Municipal Class Environmental Assessment
Part A - Class EA Planning Process


Master Plans

The preceding section has addressed the planning and design process by which municipalities may plan municipal works on a project by project basis. It is recognized, however, that in many cases it is beneficial to begin the planning process by considering a group of related projects, or an overall system, e.g. water, wastewater and/or roads network, or a number of integrated systems, e.g. infrastructure master plan, prior to dealing with project specific issues. By planning in this way, the need and justification for individual projects and the associated broader context, are better defined.

At a minimum, Master Plans address Phases 1 and 2 of the Municipal Class EA.

Master Plans are long range plans which integrate infrastructure requirements for existing and future land use with environmental assessment planning principles. These plans examine an infrastructure system(s) or group of related projects in order to outline a framework for planning for subsequent projects and/or developments. At a minimum, Master Plans address Phases 1 and 2 of the Municipal Class EA process.

The following section outlines a framework whereby this Class EA recognizes the place of such Master Planning studies in guiding sound environmental planning at the project-specific level. This approach recognizes that there are real benefits in terms of better planning when long range comprehensive studies are undertaken over logical planning units, such as at the regional level, and that proponents who undertake such studies can build on the recommendations and conclusions contained in them. Additional explanatory information and sample notices are provided in Appendix 4.

Master Plans typically differ from project-specific studies in several key respects. Long range infrastructure planning enables the proponent to comprehensively identify need and establish broader infrastructure options. The combined impact of alternatives is also better understood which may lead to other and better solutions. In addition, the opportunity to integrate with land use planning enables the proponent to look at the full impact of decisions from a variety of perspectives. The following are distinguishing features of Master Plans:

  1. The scope of Master Plans is broad and usually includes an analysis of the system in order to outline a framework for future works and developments. Master Plans are not typically undertaken to address a site-specific problem.
  2. Master Plans typically recommend a set of works which are distributed geographically throughout the study area and which are to be implemented over an extended period of time. Master Plans provide the context for the implementation of the specific projects which make up the plan and satisfy, as a minimum, Phases 1 and 2 of the Class EA process. Notwithstanding that these works may be implemented as separate projects, collectively these works are part of a larger management system. Master Plan studies in essence conclude with a set of preferred alternatives and, therefore, by their nature, Master Plans will limit the scope of alternatives which can be considered at the implementation stage.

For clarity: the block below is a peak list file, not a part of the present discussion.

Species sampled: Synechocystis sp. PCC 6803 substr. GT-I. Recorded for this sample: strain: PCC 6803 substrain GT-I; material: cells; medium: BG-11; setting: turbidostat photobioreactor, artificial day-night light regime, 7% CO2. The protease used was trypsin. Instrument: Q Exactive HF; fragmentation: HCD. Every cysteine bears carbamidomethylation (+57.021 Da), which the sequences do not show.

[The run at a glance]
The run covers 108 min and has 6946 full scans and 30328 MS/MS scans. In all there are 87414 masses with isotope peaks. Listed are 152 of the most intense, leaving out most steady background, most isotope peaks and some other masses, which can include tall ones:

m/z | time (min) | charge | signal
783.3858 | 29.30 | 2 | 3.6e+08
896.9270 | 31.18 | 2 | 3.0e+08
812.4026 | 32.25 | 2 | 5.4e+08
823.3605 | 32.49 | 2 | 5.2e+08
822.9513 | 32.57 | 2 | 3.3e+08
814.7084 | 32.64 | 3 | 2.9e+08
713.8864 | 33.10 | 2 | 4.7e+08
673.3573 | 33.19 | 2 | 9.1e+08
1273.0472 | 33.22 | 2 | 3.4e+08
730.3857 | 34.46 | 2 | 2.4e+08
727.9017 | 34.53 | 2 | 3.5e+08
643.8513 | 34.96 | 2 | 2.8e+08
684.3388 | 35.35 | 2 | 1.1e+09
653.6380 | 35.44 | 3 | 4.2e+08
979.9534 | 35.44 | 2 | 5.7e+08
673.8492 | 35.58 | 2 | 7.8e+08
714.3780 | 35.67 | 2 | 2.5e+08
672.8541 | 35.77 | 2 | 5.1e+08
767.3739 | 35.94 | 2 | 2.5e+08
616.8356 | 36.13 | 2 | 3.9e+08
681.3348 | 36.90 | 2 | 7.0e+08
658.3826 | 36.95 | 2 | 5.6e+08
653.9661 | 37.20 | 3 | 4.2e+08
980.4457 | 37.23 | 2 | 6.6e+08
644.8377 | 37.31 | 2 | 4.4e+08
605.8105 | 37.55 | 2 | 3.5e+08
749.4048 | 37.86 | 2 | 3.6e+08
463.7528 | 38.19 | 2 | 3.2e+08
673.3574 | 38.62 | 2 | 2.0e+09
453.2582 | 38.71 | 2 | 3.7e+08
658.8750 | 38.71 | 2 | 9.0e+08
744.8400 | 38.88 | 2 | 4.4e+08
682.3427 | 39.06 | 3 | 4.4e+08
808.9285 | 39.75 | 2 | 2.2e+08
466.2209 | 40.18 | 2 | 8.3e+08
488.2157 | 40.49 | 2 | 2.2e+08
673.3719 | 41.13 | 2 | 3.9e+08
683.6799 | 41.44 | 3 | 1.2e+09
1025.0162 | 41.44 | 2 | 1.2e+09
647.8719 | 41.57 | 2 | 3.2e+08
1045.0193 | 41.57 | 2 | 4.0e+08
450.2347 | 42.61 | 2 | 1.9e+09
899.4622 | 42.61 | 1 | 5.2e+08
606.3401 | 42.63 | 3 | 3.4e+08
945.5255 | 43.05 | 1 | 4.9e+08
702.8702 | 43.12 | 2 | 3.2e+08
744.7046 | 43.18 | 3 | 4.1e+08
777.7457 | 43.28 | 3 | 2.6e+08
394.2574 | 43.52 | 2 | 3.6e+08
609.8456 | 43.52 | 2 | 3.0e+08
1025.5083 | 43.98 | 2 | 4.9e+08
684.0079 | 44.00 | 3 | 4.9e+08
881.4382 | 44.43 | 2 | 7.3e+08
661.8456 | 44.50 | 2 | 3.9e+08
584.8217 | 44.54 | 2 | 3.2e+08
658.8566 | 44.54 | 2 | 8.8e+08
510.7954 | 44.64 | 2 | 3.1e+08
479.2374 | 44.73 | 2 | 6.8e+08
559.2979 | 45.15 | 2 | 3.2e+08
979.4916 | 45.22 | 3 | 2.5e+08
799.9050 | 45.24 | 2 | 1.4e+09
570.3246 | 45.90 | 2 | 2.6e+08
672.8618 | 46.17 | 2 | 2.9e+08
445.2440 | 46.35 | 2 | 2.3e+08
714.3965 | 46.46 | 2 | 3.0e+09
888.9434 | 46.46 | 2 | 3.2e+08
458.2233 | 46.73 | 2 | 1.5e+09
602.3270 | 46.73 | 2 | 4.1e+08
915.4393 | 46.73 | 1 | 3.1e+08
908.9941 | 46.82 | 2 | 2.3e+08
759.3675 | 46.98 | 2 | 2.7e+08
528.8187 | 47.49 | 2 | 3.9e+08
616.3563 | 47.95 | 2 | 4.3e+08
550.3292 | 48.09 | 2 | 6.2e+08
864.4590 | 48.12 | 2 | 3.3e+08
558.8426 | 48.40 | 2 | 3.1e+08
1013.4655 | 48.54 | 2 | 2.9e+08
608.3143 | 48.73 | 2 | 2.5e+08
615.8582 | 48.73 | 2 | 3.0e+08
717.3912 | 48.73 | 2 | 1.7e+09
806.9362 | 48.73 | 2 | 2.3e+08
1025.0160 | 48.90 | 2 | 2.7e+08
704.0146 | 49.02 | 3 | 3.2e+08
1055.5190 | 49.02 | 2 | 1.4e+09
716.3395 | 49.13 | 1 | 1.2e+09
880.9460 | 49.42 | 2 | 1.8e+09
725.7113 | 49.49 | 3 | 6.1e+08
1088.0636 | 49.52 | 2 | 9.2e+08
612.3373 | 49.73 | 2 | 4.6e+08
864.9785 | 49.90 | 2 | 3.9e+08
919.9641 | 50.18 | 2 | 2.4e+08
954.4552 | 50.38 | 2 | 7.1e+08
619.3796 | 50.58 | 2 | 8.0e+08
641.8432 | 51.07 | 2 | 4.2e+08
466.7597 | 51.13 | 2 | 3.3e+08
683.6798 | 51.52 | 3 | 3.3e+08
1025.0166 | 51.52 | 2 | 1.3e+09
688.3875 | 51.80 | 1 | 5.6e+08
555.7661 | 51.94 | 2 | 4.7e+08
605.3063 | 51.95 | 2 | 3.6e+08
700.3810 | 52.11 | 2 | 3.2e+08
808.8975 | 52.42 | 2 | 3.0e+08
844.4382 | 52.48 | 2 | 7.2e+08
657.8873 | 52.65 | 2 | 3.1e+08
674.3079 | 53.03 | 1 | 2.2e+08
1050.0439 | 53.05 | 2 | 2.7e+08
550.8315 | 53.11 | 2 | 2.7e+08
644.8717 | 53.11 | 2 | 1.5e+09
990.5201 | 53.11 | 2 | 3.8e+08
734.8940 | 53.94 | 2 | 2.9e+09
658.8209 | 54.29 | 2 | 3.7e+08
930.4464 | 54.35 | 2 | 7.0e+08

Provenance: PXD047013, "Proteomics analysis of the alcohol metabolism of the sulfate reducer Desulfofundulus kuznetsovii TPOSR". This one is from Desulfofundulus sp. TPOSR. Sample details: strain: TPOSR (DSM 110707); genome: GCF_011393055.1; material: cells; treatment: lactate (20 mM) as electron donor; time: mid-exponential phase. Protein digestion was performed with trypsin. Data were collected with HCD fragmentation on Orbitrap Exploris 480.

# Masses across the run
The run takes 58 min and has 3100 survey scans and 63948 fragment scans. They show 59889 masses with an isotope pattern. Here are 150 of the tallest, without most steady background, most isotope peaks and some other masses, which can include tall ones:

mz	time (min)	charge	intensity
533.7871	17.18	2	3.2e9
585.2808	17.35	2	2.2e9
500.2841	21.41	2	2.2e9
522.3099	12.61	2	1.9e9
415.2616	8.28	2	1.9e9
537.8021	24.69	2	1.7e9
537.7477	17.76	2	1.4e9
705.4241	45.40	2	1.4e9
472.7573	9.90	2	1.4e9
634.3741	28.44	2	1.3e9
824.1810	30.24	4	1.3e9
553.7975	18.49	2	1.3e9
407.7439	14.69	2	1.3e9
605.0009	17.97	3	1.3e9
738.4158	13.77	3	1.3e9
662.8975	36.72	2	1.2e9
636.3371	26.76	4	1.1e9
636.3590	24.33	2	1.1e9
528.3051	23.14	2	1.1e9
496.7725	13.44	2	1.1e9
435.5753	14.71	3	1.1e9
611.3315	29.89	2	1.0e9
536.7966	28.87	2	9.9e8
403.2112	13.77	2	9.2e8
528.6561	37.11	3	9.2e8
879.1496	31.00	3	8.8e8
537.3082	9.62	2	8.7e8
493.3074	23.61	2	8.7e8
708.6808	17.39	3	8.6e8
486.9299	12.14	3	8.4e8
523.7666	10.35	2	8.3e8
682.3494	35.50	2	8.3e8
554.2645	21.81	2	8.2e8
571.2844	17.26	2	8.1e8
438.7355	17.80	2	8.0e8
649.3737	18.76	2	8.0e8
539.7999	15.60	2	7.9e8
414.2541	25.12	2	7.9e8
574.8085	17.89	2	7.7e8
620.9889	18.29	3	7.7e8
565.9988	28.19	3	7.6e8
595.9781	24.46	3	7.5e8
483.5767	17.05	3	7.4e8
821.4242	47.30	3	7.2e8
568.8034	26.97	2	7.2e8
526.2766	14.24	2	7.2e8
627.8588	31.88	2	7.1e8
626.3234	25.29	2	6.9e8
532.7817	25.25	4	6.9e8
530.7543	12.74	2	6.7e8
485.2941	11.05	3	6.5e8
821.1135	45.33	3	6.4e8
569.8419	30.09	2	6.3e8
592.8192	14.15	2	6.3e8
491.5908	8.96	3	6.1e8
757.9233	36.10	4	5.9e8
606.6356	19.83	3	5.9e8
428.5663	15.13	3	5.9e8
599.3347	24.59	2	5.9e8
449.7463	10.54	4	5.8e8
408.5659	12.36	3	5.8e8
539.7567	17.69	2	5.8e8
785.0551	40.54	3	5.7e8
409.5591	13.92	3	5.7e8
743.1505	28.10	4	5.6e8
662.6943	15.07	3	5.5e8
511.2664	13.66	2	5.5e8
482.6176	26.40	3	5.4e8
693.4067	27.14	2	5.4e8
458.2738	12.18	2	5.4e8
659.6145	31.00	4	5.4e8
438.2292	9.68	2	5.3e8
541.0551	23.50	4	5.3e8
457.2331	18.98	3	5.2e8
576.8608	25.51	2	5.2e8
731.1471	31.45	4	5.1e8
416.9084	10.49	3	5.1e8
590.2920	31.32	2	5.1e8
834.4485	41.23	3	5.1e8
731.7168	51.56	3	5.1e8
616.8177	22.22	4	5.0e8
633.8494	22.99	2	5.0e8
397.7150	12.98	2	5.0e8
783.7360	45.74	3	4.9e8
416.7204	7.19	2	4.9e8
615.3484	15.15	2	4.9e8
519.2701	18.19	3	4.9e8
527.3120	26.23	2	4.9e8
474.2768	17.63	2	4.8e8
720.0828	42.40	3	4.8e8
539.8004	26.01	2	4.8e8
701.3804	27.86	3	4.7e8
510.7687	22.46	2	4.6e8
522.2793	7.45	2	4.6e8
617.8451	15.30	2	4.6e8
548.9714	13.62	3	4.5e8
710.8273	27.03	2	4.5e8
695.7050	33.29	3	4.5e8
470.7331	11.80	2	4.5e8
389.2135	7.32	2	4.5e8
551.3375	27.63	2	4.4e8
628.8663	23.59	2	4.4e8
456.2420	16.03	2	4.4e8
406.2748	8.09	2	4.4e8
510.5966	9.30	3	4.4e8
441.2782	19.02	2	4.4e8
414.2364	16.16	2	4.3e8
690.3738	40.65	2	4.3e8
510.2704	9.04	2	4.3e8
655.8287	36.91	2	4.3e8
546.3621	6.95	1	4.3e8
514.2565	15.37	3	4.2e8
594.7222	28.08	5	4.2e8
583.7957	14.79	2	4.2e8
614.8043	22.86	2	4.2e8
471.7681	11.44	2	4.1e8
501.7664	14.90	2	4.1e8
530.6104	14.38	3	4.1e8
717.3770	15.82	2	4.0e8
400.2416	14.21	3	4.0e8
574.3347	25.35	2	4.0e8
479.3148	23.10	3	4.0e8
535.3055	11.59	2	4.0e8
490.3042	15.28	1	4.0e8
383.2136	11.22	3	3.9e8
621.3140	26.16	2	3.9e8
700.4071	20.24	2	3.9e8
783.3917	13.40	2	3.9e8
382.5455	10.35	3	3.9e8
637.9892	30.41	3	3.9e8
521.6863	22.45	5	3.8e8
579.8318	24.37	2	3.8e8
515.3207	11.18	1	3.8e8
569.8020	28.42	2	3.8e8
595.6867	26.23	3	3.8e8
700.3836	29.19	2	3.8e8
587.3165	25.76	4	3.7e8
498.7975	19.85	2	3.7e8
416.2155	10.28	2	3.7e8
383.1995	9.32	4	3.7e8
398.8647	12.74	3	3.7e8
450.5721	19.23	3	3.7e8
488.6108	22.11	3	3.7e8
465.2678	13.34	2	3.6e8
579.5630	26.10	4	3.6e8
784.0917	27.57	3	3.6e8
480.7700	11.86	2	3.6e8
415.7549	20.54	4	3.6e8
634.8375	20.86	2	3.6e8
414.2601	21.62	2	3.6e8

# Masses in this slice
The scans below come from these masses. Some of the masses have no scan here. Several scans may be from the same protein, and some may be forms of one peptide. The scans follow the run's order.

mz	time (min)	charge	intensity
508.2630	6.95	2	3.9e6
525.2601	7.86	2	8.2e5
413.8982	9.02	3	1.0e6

A.2.7.1 The Master Planning Process


The work undertaken in the preparation of Master Plans should recognize the Planning and Design Process of this Class EA, and should incorporate the key principles of successful environmental assessment planning identified in Section A.1.1. It is imperative that public and agency consultation take place during each phase of the study process, specifically, at the initiation of the Master Plan study so that the scope and purpose of the study is understood, and at the selection of the preferred set of alternatives. At a minimum, the Master Planning process should address the first two phases in the Planning and Design Process of the Class EA.

When projects are undertaken which implement specific elements recommended in the Master Plan, it will be necessary for the applicable schedule to be determined for those projects subject to the Municipal Class EA. Depending on the scope and level of analysis of the Master Plan, the requirements of Phases 1 and 2 may have been satisfied at the project-specific level. Alternatively, Phases 1 and 2 may have to be revisited as they relate to the specific project. In addition, for Schedule B projects, it would be necessary to fulfil the consultation and documentation requirements. For Schedule C projects, it would be necessary to fulfil the additional requirements of Phases 3 and 4 and consider the site-specific issues which were beyond the scope of the Master Planning process.

Thus the Master Plan would be used in support of further work carried out for specific Schedule B projects and further work in Phases 3 and 4 for specific Schedule C projects. Requests for an order to comply with Part II of the EA Act, however, would be possible only for the specific projects identified in the Master Plan and not the Master Plan itself.


Proponents are urged to discuss their Master Plan approach with the EAA Branch prior to proceeding

Appendix 4 outlines various approaches to conducting Master Plans and provides sample notices. Given the broad scope of Master Plans, there are infinite variations on the basic approaches described in Appendix 4. Regardless of the approach, the onus is on the proponent to ensure that the requirements of the Municipal Class EA are met. Prior to commencing a Master Plan, proponents are urged to contact the EAA Branch to discuss their proposed approach.

A.2.7.2 Master Plan - Monitoring


In order to monitor the effectiveness and benefits of this approach, proponents are required to briefly summarize how the Master Plan followed Class EA requirements and copy this to the EAA Branch, including copies of mandatory notices.